Peter Pula: Peter, I'm curious about what has changed for you, I guess for all three of you, now that the book's out there and you're hearing from readers. What has changed for you in the space between when it was published and what you're hearing now?

 

Peter Block: Let me preface that by saying something about that earlier question about content. Walter opened a world for me, as John did a while ago. The world Walter opened was the world of scripture, the world of the Old Testament. Our book has an element of allowing the sacred to be valued and has quotes from Scripture. It's only been out two months and a book needs to be out a year before you know whether there's anything useful in it. The early audience is people in the faith community. There was one reviewer who is a friend of Walter's who said this is a much more radical book than they would have imagined and so thought that was interesting. I think that it's good to recognize the faith community as being essential to any social change. I am not talking about the church. I think this book is a strong invitation to people of faith to act outside the boundaries of their particular religion or particular denomination and see there is a wilderness out there that from a distance looks empty but then you decide to get closer. This book is an invitation to the wilderness. That's all new language and thinking for me.

 

Peter Pula: Walter and John, any reflections on what's changing? What's happened since?

 

Walter: I think that the book is sharply illuminated by current political discourse in the presidential campaign. It's clear that most of our politicians are simply pandering exactly to the assumptions of the consumer ideology and I think it sharpens the focus of what we have been thinking and trying to say. The word “other” in the title of the book really is an invitation to other thinking and other perceiving and other hoping and other understanding that is radically differentiated from what's going on publicly.

 

John: I think it's interesting, Walter, you raised this question about the current political debate. One of the things that I think is pretty clear is that from left to right, I mean from far left to far right, if you listen to the debates, if you listen to the President, what you can see is that as a commercial term, the bottom line is the gross domestic product (GDP) and it’s is about major money in consumption. I think from Donald Trump to President Obama to all the other candidates they agree on one thing: the real issue for our society is an increase in the GDP, the measurement of well-being by a mode of consumption. In a way, I think our book is radical because it steps outside the basic measure of a consumer society and tries to wrestle with the nature of a society where counting how much junk you bought this week is not the indication of well-being.

 

Walter: Well said, that's exactly right.

 

Peter Block: No amount of wealth, economic wealth, is the measure of well-being.

 

Peter Pula: When Peter and I were talking ahead of this call on the weekend, Peter said some things like even the most radicalized pastors are advocating for an increase in the minimum wage, which is essentially an old economy argument for increasing spending power. He also shared with me the notion that community development people often don't talk about the economy or money or a relationship to it; they talk about wealth distribution, which of course is a distribution of wealth born of this current system. You all use the word “radical.” Can you put some really sharp points on it? I think we need to be poked pretty badly with some radical edges to understand how do we get out of this water that we're swimming in so that we can see things remarkably differently?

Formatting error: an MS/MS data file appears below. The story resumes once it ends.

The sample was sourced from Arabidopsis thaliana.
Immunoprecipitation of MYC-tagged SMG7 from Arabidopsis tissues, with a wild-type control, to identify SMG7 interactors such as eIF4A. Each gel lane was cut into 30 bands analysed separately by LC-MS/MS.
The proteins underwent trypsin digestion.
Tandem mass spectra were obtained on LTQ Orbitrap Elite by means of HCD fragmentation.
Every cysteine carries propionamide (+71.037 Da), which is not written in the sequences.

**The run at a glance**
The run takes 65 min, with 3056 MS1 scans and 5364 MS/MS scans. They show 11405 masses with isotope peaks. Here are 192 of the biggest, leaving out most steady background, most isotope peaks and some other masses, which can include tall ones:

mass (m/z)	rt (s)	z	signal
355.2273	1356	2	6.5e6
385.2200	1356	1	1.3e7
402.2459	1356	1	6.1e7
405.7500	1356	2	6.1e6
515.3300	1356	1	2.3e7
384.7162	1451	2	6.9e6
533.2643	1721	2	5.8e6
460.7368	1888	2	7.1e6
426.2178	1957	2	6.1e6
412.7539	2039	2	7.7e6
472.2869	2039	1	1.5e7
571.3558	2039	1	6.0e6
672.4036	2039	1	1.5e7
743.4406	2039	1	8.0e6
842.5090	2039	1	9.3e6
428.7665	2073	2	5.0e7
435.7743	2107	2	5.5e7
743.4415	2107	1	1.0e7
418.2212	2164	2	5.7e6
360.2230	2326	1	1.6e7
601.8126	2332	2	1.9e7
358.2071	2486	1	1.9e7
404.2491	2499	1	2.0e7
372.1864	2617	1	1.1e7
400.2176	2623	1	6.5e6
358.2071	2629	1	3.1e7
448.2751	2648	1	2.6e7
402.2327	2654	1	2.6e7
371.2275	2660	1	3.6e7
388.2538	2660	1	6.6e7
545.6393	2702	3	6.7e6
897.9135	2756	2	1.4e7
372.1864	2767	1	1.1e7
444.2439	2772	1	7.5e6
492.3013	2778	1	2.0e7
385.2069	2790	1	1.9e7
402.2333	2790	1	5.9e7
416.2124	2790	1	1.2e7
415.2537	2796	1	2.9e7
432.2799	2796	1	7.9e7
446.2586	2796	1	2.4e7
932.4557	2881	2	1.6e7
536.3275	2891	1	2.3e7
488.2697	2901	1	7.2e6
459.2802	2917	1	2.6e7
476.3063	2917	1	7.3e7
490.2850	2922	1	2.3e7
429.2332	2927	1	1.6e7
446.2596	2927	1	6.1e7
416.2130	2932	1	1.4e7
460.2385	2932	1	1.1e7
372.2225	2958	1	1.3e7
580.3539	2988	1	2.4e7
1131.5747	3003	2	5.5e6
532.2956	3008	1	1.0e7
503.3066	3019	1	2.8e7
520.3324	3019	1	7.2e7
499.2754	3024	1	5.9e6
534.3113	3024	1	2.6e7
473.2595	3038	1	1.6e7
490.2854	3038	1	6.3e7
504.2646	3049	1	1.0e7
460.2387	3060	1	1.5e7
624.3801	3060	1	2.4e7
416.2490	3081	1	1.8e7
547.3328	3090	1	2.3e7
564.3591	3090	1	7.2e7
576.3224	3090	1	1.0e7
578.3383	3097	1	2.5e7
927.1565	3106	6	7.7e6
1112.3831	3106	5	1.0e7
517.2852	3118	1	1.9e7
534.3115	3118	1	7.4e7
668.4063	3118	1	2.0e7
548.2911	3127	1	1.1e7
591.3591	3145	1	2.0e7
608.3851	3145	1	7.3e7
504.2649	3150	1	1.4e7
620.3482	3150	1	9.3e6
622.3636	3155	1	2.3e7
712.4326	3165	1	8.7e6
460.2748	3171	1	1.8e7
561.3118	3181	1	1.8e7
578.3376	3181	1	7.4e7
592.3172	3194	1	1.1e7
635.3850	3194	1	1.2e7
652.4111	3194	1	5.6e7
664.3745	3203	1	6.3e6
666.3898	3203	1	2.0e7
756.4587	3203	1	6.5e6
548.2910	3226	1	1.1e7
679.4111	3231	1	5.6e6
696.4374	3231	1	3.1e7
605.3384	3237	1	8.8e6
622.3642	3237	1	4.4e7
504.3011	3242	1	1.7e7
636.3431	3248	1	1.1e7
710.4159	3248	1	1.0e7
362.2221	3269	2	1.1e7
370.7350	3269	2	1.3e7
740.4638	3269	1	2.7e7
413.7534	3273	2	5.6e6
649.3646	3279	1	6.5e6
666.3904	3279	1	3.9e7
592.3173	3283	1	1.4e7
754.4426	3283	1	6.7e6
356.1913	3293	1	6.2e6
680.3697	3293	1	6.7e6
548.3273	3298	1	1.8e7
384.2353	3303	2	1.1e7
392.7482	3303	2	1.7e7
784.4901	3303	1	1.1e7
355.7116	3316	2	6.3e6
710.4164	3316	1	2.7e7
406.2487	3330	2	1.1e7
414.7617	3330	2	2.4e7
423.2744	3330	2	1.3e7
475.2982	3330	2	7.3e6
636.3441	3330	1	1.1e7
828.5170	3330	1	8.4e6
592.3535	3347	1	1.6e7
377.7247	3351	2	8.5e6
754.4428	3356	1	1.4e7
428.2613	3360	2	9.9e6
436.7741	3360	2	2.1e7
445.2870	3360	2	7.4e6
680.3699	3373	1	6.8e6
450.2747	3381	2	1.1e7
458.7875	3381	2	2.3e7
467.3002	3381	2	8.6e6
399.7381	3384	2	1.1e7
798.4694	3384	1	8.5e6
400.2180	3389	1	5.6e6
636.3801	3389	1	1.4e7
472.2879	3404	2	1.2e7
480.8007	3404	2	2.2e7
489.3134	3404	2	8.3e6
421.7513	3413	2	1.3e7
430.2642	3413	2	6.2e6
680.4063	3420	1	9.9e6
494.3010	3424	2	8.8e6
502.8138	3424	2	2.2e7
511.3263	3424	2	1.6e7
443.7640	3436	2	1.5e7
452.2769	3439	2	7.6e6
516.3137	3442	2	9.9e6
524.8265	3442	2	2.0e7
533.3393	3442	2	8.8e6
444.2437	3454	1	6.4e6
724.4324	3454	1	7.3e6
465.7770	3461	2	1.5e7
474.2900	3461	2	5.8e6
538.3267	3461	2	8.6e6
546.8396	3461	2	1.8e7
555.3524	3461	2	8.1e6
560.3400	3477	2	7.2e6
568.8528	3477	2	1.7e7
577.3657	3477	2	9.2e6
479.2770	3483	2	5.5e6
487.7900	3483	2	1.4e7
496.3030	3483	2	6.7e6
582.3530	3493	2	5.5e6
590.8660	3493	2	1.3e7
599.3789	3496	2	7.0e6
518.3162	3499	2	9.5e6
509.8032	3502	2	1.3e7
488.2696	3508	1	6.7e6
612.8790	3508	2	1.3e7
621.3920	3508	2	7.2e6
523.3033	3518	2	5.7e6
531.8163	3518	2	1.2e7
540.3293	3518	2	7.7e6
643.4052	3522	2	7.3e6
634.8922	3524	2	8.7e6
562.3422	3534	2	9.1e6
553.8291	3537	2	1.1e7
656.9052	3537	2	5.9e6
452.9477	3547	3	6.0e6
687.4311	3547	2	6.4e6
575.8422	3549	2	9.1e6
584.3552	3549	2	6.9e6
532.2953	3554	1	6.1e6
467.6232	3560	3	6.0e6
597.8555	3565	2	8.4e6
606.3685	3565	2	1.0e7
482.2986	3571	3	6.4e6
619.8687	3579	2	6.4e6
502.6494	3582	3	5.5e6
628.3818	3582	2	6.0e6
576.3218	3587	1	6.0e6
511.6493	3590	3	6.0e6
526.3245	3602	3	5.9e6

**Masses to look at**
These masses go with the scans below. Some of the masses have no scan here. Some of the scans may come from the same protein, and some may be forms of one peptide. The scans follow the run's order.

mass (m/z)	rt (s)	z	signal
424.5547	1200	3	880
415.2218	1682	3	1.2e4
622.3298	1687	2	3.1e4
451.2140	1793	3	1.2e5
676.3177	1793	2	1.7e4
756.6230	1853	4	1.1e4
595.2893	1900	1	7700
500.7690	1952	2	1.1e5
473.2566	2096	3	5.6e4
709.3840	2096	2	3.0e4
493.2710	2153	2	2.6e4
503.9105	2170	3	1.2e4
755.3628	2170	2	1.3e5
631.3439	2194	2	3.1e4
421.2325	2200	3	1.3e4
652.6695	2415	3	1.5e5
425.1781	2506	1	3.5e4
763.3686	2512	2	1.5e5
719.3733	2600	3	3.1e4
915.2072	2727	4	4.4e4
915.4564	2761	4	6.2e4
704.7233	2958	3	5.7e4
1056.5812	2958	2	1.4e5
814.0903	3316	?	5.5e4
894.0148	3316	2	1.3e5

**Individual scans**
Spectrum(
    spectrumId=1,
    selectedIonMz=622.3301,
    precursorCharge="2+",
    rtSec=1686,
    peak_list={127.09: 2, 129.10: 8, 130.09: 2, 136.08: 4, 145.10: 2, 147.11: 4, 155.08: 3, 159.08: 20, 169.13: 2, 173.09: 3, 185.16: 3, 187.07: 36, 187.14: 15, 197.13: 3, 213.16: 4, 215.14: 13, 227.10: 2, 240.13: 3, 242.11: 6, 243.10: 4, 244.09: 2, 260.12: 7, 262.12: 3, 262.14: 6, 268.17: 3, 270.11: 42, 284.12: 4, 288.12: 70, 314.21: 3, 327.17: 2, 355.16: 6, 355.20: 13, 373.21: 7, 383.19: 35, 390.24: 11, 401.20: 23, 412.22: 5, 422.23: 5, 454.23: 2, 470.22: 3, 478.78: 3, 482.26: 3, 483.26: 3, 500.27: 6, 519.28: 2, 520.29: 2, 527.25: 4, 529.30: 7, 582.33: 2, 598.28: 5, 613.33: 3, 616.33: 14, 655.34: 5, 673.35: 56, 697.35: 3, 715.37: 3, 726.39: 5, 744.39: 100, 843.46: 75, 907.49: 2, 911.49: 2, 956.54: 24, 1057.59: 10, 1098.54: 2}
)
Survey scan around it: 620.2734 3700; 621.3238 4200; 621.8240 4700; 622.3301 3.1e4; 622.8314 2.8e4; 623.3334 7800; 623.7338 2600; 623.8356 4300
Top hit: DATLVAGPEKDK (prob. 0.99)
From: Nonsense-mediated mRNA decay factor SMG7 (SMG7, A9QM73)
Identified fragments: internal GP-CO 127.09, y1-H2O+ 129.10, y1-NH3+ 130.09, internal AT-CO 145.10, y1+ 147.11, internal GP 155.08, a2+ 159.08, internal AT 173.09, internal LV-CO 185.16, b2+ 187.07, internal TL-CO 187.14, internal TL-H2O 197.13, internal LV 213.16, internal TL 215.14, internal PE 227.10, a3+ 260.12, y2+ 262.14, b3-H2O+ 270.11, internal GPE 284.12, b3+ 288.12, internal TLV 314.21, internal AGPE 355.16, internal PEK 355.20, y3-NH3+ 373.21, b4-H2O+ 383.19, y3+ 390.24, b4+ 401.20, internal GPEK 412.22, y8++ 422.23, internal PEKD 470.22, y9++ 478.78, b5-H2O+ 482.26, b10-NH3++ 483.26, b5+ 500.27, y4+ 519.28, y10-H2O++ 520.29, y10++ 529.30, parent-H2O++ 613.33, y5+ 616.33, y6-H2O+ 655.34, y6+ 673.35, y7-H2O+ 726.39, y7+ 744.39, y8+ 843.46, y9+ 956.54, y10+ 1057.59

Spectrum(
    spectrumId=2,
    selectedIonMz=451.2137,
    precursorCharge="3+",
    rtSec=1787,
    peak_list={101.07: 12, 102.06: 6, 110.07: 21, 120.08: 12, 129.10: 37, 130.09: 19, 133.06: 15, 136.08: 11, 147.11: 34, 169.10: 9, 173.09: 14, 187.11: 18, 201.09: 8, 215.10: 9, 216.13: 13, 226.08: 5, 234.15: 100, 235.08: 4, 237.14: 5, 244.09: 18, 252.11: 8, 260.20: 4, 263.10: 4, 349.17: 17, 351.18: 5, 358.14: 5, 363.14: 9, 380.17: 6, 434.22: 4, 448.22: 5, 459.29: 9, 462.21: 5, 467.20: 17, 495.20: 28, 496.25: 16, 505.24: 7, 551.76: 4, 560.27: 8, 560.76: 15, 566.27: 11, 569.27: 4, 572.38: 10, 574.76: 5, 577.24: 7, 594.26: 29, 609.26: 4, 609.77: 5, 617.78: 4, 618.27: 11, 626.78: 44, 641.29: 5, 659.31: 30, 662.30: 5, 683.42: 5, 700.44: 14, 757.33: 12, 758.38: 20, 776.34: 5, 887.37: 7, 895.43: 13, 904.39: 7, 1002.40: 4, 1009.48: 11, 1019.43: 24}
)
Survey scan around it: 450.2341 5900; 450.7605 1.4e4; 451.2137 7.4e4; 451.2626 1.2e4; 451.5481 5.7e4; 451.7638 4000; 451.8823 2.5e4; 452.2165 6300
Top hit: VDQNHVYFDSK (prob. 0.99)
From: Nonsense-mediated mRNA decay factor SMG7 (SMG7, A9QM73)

John: You know you say, "How do we get out?" I'm not sure that the book addresses that very tactically. I think it tends to imagine how would you know when you're out? What is the nature of a culture that is not a consumer culture? On re-reading, the theme of the book is about two-thirds about an effort to make visible the marks of a consumer society; the conclusion of the book is, in my mind, how would you know if you weren't in the consumer society? What are the marks of a society not driven by materialism and spending? In there is the interesting part, in a way, of the discussion about how would you know when you are there in a culture that isn't? The last chapter suggests some of the key sign posts that would let you know, at least from our view, what it is that would be manifest that would let you know you must be someplace else. That's the radical shift to know that other place.

 

Peter Block: I think raising the minimum wage, reducing the inequality, the redistribution of money, within our culture is a positive thing but it doesn't take us really anywhere. The solution to poverty is not to give people more spending power; it's that the idea of poverty not useful or the way we call somebody poor. I would say, let’s think about a subsistence economy where people do what they do but the marketplace is on the edge of town and it's a place of exchange. I think that's in a way where we're headed even though we discredit the notion of subsistence and renamed it "undeveloped."